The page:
By Chet Yarbrough
Written by: Steven Johnson
Narration by: George Newbern
Steven Johnson suggests innovations in glass, ice, light, print, sound, and time are seminal markers for civilization’s advance. Through human innovation, Johnson argues these seminal markers create the modern world.
Johnson’s first example is a translucent substance in the Egyptian desert. Its discovery takes the form of art-buried in ancient tombs. Tiny scarab models lead to questions of how a translucent glass beetle is formed. The surrounding sand held a clue but the wonder is that someone realizes great heat, heat hotter than the hottest desert day, turns sand into glass. Johnson explains glass is created when comets strike the desert sands. Somehow, the event of a comet collision and the presence of sand were put together in a human’s mind. Experiments with heat and sand lead to the creation of art objects in Venice and glass window panes throughout the world. The light of day begins streaming through buildings without intrusion of wind, and rain.
Johnson expands the story of glass innovation with the discovery of magnification; leading to reading spectacles, telescopes, and microscopes. Next come mirrors that accurately reflect images that offer cheap models to penurious artists who paint self-portraits; i.e. artists like Gauguin, van Gogh, and Cezanne. Mirrors are than added to telescopes and microscopes to expand the precise detail of unseen planets and unknown microbes. History of the heavens and the future of health care expand from innovations in glass. The discovery of glass is like being a time traveler who sees the past and looks into the future.
The brittle transparent natural production of ice leads the world from cooled drinks, to refrigeration, air conditioning, and frozen dinners. With the idea of an entrepreneur to sell northern ice to sweltering southerners, an ice trade develops. Shipping blocks of ice leads to ideas about how ice can be artificially created at a lower cost. Refrigeration replaces the first entrepreneur’s idea of an ice trading network with ice-making refrigerators in every home. The cooling characteristic of refrigeration expands to air conditioning and soon window air conditioners become the rage of factories and homes. High temperatures are no longer an impediment to a growing industrial revolution. From the days of cutting ice blocks in the north, the idea of freezing fish for shipping and preservation of fresh food leads to an innovation known as frozen dinners.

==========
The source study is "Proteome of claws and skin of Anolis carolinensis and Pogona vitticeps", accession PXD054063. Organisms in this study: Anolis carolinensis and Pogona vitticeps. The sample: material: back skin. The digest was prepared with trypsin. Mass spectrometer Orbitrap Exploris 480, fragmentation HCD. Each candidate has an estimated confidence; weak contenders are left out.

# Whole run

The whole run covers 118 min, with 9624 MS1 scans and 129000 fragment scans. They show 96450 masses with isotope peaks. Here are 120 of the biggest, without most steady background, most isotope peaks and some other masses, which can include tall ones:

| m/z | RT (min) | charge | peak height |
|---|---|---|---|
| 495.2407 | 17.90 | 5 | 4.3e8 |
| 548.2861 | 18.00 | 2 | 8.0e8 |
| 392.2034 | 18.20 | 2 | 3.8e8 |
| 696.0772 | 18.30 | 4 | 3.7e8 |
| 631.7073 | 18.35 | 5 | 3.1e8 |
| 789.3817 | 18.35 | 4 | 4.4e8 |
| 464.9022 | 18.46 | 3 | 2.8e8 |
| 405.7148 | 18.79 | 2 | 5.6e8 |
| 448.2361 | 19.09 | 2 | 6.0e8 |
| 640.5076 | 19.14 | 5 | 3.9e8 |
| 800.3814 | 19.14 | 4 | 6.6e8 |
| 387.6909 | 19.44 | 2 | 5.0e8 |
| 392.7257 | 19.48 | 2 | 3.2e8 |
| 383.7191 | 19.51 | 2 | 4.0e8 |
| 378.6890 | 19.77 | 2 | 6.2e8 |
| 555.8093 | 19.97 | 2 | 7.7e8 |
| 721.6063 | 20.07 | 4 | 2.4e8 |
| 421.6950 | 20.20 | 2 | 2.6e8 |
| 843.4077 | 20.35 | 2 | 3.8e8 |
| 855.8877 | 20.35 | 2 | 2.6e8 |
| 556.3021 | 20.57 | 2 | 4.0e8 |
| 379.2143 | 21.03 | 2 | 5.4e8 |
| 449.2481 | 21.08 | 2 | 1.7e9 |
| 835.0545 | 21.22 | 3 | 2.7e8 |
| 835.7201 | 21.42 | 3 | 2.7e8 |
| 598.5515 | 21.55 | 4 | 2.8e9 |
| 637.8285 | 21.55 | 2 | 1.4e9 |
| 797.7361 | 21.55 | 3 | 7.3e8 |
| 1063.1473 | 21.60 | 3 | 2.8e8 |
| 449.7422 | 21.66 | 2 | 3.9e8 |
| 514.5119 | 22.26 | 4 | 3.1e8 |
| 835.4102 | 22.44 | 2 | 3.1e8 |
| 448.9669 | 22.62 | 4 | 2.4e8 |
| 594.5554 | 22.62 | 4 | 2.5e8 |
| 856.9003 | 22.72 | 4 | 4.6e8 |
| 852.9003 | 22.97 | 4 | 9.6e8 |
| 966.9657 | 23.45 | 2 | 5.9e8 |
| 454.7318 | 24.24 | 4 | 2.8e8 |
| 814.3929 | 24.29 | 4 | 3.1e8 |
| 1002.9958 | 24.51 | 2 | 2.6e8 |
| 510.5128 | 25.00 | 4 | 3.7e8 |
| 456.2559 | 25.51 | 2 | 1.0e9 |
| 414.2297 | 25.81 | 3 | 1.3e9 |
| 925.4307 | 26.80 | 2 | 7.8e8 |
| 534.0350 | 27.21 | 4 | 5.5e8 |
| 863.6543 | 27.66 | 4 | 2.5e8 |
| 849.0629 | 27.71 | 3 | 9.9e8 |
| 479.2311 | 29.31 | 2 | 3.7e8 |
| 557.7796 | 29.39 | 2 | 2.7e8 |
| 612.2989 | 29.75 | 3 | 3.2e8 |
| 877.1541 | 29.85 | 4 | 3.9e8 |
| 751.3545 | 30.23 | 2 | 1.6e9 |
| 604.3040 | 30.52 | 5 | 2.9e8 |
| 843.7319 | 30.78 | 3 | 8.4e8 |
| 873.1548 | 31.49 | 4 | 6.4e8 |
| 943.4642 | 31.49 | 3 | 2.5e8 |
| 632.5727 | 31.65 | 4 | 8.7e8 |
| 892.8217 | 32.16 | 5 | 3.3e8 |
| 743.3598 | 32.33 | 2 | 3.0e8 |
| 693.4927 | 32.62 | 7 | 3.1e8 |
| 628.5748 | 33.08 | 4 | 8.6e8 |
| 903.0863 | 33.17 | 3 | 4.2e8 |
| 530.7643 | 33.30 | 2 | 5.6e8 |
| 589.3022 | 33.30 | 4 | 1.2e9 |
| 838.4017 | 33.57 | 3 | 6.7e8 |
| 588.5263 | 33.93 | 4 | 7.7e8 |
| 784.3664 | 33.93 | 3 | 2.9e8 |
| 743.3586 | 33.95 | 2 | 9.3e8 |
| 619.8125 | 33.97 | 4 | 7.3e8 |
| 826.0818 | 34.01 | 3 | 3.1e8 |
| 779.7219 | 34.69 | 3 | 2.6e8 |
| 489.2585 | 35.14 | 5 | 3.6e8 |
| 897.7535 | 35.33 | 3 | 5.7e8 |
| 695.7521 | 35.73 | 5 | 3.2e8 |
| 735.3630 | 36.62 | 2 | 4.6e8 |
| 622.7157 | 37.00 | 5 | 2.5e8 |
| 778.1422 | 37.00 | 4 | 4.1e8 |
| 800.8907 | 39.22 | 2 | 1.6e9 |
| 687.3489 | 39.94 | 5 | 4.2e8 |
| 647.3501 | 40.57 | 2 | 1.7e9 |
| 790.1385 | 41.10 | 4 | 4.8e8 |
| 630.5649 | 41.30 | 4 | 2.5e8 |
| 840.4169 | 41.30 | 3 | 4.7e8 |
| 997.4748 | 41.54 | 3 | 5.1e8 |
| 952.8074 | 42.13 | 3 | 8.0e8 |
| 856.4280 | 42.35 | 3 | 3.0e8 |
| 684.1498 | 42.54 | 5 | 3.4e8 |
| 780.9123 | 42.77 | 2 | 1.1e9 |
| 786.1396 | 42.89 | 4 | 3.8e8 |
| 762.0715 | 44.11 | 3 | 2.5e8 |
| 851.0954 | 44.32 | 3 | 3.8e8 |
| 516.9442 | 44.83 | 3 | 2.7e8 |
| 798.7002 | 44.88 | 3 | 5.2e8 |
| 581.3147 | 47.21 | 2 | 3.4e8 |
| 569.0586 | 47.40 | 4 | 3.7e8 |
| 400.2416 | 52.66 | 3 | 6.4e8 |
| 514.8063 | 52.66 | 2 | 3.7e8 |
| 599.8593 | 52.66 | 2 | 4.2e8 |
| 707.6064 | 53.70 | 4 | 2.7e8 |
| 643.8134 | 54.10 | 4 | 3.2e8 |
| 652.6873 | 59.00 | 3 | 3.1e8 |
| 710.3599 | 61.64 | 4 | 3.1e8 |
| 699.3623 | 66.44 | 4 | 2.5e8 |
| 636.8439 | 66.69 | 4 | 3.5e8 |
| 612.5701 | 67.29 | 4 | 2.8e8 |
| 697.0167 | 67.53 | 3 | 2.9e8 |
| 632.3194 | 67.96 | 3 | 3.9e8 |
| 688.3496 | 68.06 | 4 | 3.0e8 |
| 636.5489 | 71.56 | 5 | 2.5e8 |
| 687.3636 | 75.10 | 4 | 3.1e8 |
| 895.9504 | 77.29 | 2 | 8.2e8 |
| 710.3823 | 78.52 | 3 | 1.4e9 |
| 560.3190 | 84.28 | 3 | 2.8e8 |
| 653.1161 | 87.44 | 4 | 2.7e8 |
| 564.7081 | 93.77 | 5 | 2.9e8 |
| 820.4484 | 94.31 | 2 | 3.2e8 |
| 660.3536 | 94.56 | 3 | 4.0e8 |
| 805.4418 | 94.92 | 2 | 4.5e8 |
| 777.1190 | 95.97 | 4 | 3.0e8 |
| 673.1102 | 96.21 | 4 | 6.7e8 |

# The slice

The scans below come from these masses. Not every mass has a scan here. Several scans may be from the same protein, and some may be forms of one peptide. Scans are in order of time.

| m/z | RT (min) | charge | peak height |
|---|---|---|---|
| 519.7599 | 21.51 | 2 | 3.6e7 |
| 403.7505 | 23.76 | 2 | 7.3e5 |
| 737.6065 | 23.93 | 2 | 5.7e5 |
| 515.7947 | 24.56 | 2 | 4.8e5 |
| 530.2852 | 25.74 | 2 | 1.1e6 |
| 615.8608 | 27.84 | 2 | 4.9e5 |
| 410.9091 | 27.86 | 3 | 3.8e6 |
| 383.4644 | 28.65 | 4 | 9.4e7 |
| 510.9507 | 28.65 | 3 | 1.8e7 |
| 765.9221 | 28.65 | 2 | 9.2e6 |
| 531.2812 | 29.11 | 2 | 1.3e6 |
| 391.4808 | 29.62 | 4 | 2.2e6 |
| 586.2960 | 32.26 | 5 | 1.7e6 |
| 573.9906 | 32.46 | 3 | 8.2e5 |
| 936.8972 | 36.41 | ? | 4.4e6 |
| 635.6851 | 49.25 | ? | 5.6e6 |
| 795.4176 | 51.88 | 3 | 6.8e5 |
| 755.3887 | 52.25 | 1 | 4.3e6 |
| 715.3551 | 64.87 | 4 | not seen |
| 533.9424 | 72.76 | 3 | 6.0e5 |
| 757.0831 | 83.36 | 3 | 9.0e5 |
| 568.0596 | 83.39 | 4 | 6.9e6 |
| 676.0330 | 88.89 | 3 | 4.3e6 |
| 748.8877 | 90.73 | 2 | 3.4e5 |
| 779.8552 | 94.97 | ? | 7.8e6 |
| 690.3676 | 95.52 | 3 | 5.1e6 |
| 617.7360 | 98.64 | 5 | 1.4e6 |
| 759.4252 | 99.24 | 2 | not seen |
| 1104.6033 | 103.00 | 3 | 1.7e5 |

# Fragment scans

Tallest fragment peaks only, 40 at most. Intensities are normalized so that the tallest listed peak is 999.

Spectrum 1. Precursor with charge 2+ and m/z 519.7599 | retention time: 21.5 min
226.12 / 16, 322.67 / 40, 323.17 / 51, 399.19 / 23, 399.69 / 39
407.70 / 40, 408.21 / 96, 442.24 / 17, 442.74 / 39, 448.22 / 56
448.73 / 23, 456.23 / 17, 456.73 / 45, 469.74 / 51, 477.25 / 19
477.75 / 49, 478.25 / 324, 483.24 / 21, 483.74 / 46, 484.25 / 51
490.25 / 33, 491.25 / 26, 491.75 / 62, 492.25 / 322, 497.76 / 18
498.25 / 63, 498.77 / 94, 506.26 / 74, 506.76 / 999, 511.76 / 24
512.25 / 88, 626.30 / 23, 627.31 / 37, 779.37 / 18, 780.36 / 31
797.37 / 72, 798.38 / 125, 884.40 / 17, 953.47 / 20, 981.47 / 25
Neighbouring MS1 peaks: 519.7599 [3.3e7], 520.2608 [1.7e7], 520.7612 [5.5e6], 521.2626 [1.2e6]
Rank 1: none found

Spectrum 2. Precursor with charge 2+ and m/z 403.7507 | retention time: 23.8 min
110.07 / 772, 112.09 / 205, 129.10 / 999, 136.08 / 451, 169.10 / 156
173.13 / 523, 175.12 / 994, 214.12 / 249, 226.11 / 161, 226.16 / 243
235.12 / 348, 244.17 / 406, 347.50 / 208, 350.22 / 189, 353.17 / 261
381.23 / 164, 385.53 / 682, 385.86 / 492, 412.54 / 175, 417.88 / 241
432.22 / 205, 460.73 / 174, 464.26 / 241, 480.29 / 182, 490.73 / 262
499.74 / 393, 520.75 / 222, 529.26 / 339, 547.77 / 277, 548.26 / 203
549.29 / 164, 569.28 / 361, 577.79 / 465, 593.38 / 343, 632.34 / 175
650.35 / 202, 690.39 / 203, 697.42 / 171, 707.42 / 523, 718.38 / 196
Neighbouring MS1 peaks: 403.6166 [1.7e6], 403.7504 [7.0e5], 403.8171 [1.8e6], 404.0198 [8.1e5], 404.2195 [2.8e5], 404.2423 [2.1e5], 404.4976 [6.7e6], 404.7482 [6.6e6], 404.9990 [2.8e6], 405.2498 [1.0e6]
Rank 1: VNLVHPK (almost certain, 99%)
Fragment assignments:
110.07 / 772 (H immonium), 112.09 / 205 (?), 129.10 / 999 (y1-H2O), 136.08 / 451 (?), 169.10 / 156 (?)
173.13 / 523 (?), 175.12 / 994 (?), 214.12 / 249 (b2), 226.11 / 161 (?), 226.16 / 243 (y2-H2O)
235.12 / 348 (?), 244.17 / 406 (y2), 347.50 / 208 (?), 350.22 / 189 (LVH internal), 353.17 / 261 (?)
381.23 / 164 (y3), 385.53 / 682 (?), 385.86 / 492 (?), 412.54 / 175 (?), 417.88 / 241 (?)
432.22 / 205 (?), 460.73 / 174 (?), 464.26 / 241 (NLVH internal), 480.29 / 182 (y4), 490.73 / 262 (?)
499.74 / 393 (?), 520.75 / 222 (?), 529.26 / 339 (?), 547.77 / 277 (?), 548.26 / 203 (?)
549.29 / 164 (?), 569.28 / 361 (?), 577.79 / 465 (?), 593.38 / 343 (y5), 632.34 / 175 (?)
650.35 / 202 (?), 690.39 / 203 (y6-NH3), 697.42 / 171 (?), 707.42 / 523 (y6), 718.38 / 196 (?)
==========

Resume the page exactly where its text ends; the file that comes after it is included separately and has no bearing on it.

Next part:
In the early days of civilization, sunlight determined the length of the work day. Eventually ways of extending the work day are created with artificial light. First came melted animal fat candles; then came whale oil candles, and then came Edison’s and other’s innovations in electric light bulbs. Soon nights became work shifts and twenty-four hour cities like Las Vegas are born. Light innovations expanded both manufacturing and entertainment industries. The physics of light is discovered and “weaponizing” light (formally known as ray guns in comic book and science fiction stories) became real.
In the early history of writing, books were only available to the very rich because of the cost of paper and time for labor intensive copying. With Guttenberg, innovations in print spread education around the world at an affordable cost. Personal human knowledge expands geometrically.
Johnson notes that in early cave drawings, specific cave locations were used to ritualize the sound of animals painted on walls. Some scientists suggest human ancestors stood in a particular area of a cave painting to mimic animals’ sounds of life. Innovations in sound have expanded from echoes in caves to wired communication to cell phone conversations to sea floor mapping to the discovery of remnants of the sound of earth’s Big Bang.
Finally, Johnson addresses the concept of time. In early history, time seems an unnecessary dimension of living. As the world matures, time is measured; i.e. first by the position of the sun; later by the segmentation of a created twenty-four hour day and finally with accuracy determined by the molecular action of atoms. Accurate and synchronized measurement of time becomes critical to many aspects of life. Inaccuracy on a cosmic scale makes space travel to precise locations impossible. The principle of time provides a history of the past by recognizing the half-life of carbon. The principle of time measures the progress and potential for human life in the future.
Johnson argues that these six areas of innovation coalesce to explain humanity’s past, present, and future. Johnson’s glass, ice, light, print, sound, and time reminds one of Aristotle’s forms; i.e. the idea that forms are what human’ senses determine objects to be. Johnson adds the principle of innovation to Aristotelian forms to make the world modern.